The word is a part of my story now, but there was a time when it wasn’t.
It felt clinical. It felt “old”. It sounded like something that happened in days gone by before there was good prenatal care. When people were giving birth without the aid of professionals or in unsterile conditions. It didn’t feel like something that still happened in the year 2015.
Everything I had read led me to believe that if you got pregnant, took good care of yourself, and made it through the first trimester risk of miscarriage, you were home free.
And then in 2011, my very dear friend lost a beautiful baby boy. I watched another friend say goodbye to her sweet boy in 2015.
I still never thought it would happen to me.
A stillbirth is when a baby dies in the womb after 20 weeks of pregnancy. Stillbirth effects about 23,600 babies each year in the United States alone, 1 in 160 pregnancies. (www.marchofdimes.org)
The stigma and misinformation around perinatal loss and stillbirth is very real. People don’t like to talk about it. They don’t want to ask for fear of saying the wrong thing. They don’t want to ask a question too personal. They don’t want to be witness to the flood of emotions that can happen without warning. They don’t want to say their names.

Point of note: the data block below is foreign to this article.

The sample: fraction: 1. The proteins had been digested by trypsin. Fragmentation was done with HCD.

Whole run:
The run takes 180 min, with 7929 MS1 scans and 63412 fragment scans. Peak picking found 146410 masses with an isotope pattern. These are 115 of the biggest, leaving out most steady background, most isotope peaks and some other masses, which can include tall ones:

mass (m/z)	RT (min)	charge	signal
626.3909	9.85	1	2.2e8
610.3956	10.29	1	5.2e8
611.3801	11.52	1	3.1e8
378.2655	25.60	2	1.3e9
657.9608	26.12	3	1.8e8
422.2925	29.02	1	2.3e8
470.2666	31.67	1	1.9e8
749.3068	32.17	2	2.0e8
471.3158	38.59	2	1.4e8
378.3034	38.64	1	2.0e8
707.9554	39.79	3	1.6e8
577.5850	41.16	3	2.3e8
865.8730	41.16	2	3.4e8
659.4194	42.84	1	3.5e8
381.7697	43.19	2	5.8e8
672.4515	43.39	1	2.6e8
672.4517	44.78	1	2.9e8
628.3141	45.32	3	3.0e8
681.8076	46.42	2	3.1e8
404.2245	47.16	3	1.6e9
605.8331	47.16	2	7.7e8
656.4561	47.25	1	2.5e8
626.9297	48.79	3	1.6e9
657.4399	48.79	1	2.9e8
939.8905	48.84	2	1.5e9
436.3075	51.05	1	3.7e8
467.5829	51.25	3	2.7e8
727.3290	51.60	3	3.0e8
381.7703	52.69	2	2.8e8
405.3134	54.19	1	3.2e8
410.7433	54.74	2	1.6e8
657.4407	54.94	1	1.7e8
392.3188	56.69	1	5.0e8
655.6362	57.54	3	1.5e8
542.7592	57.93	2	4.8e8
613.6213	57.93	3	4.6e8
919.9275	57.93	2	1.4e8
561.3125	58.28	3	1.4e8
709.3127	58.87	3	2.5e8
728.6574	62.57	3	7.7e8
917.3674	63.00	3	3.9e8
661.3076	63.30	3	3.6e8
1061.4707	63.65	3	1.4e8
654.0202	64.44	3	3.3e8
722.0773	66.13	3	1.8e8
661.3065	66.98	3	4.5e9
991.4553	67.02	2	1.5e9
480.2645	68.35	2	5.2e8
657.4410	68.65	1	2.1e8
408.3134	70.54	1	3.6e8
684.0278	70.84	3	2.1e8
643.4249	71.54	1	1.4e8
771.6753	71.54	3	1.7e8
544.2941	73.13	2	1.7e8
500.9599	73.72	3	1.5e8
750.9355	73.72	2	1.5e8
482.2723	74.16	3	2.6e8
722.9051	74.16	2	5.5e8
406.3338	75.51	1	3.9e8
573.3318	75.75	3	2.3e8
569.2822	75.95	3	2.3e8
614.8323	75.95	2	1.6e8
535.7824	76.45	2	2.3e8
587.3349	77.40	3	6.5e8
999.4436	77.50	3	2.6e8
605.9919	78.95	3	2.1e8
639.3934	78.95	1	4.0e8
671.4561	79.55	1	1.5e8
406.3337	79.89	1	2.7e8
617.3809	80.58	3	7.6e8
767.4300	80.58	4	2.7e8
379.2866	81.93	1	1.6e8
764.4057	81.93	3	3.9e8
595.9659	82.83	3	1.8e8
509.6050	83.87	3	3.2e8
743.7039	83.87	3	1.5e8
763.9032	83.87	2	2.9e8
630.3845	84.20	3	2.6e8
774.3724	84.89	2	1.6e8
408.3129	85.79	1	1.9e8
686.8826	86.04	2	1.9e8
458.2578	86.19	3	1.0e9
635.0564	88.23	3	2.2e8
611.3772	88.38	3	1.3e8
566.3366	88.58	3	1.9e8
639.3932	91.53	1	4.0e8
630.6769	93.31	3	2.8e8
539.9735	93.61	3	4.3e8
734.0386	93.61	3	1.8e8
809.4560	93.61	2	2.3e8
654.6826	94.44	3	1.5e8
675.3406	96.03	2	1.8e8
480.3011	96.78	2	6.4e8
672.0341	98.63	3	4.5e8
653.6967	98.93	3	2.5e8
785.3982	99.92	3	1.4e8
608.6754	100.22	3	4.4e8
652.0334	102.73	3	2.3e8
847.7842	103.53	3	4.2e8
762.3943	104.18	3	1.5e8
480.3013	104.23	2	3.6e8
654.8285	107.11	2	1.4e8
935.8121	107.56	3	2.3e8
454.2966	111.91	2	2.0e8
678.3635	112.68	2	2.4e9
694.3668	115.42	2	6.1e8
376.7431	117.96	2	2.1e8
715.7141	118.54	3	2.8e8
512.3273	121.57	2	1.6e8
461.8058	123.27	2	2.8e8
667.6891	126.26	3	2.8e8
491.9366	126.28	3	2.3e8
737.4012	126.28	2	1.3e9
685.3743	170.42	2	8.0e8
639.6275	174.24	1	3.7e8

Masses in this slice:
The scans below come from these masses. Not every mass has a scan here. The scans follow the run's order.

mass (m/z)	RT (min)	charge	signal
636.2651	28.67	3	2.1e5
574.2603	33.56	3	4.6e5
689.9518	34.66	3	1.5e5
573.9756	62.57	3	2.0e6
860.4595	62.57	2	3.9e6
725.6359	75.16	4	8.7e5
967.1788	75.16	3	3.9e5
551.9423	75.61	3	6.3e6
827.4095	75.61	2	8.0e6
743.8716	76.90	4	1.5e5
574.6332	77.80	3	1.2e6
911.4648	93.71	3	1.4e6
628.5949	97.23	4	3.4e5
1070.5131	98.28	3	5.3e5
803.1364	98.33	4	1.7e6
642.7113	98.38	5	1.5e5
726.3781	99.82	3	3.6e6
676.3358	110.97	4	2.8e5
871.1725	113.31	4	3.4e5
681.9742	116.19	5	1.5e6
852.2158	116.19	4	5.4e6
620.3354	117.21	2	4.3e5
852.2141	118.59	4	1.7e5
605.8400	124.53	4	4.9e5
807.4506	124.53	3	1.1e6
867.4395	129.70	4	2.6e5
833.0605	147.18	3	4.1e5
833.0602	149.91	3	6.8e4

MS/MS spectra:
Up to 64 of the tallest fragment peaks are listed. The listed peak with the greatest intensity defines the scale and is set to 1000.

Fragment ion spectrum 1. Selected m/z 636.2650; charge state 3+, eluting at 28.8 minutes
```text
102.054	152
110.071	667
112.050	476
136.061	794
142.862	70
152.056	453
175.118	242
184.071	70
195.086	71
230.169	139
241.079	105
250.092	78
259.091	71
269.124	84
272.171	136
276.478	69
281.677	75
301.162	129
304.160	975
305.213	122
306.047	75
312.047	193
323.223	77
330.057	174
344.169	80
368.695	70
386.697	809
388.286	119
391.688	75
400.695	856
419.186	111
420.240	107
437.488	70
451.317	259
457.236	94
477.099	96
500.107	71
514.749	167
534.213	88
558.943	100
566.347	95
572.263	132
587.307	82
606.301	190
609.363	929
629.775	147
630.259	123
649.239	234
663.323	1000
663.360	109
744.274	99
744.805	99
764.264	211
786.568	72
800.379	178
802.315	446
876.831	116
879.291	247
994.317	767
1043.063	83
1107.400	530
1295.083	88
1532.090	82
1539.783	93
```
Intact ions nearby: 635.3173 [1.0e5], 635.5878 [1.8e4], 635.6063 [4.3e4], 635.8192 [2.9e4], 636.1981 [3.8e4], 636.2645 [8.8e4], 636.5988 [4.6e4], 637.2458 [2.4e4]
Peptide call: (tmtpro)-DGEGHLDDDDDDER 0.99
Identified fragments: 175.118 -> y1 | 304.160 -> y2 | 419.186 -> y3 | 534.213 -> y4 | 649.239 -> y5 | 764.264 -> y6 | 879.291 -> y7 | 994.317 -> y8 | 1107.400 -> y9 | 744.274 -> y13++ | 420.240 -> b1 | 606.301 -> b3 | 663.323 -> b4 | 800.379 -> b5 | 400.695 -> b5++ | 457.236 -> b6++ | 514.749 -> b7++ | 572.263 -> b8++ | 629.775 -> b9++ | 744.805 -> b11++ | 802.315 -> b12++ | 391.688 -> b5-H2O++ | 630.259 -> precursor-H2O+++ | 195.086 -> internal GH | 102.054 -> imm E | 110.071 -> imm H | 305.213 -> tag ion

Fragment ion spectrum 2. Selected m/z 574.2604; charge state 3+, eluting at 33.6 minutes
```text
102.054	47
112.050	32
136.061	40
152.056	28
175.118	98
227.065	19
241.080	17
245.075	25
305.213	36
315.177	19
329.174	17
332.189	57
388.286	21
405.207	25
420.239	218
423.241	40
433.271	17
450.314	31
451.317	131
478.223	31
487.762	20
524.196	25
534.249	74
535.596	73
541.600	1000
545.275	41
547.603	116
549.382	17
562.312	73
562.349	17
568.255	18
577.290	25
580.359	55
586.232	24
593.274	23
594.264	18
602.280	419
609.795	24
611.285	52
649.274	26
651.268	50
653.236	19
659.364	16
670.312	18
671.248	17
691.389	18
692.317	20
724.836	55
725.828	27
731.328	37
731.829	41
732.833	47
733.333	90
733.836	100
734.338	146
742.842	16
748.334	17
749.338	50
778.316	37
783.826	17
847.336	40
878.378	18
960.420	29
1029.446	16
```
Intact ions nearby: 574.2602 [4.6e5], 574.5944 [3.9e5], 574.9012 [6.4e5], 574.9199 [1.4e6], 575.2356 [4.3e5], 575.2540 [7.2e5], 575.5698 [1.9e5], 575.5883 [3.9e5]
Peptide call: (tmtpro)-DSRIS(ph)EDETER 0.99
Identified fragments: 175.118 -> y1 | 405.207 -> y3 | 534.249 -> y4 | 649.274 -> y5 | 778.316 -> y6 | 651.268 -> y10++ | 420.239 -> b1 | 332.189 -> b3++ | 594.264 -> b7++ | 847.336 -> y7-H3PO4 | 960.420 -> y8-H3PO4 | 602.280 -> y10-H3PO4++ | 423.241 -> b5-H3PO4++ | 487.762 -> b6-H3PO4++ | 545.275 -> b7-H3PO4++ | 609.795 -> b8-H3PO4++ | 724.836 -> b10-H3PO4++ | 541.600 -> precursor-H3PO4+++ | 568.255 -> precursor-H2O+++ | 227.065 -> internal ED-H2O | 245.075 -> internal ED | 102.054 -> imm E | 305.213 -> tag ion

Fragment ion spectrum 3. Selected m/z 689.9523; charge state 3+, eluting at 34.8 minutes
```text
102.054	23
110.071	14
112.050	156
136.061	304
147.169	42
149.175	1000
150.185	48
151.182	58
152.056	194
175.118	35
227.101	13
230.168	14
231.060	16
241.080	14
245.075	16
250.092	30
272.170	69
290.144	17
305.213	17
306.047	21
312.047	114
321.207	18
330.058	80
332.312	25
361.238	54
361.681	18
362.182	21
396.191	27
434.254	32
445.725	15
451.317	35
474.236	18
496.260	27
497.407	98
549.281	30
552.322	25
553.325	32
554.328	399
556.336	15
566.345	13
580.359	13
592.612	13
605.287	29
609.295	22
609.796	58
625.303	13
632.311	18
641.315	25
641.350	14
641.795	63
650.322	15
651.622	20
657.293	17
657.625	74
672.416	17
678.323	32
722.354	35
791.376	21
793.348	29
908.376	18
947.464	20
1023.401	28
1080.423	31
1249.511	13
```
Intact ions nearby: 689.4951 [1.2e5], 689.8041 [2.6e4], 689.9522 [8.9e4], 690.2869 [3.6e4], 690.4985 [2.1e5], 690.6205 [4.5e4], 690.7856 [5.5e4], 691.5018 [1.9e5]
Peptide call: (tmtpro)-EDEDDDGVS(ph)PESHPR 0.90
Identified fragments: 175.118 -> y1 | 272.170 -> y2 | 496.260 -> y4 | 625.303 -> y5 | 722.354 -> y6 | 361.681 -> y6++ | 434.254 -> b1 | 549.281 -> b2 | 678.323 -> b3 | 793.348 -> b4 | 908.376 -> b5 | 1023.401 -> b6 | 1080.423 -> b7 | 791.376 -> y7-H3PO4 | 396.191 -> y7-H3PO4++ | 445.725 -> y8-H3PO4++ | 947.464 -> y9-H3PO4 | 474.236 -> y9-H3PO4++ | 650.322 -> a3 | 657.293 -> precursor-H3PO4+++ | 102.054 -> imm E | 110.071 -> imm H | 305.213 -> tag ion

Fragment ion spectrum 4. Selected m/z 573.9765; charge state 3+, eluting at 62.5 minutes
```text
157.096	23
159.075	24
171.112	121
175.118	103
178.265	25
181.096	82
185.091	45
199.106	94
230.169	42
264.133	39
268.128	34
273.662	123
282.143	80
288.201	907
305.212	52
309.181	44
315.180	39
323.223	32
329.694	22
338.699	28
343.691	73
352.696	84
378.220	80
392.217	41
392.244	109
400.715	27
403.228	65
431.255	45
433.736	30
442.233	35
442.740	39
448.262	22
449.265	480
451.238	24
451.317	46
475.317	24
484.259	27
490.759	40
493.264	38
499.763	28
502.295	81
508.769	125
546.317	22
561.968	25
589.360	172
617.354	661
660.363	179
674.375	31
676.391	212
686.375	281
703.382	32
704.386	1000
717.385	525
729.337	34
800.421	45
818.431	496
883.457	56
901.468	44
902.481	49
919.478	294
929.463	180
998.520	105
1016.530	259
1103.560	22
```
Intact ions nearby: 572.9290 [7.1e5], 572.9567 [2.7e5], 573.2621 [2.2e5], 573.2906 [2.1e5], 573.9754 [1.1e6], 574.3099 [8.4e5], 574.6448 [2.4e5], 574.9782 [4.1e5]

We can work together to educate ourselves and others. We can continue to put a face and a name to this experience, and provide love and support to others who will go through this.
If you or someone you know has experienced a perinatal loss, Madison’s Closet would be honored to help. You can receive a clothing donation by clicking here. We also have a resource page available with links to groups and organizations for online support, as well some recommended books.
Until I read the number, I never realised how many parents learned the meaning of stillbirth and still feel the impact of it every day.. Even as I learned that crossing the first trimester of pregnancy doesn’t equal that you will be able to bring your baby home in the third trimester and am since 2016 mother of a stillborn baby boy, I find it hard to see how much taboo there still is when it comes to stillbirth.
Even I find it hard to talk about with parents who have no experience with stillbirth.
Thank you, Henderson, for opening my eyes further and showing how important it is to have people educated about it. Not to make them afraid, but to let them know it exists and stillbirth could happen to anyone. More important to show them there’s a support network of wonderful people who will understand you with only 1 single word and will walk with you on this new path of stillbirth. <3
Beautifully said, Sarah. I am so sorry that we share this path but am so grateful for your friendship. <3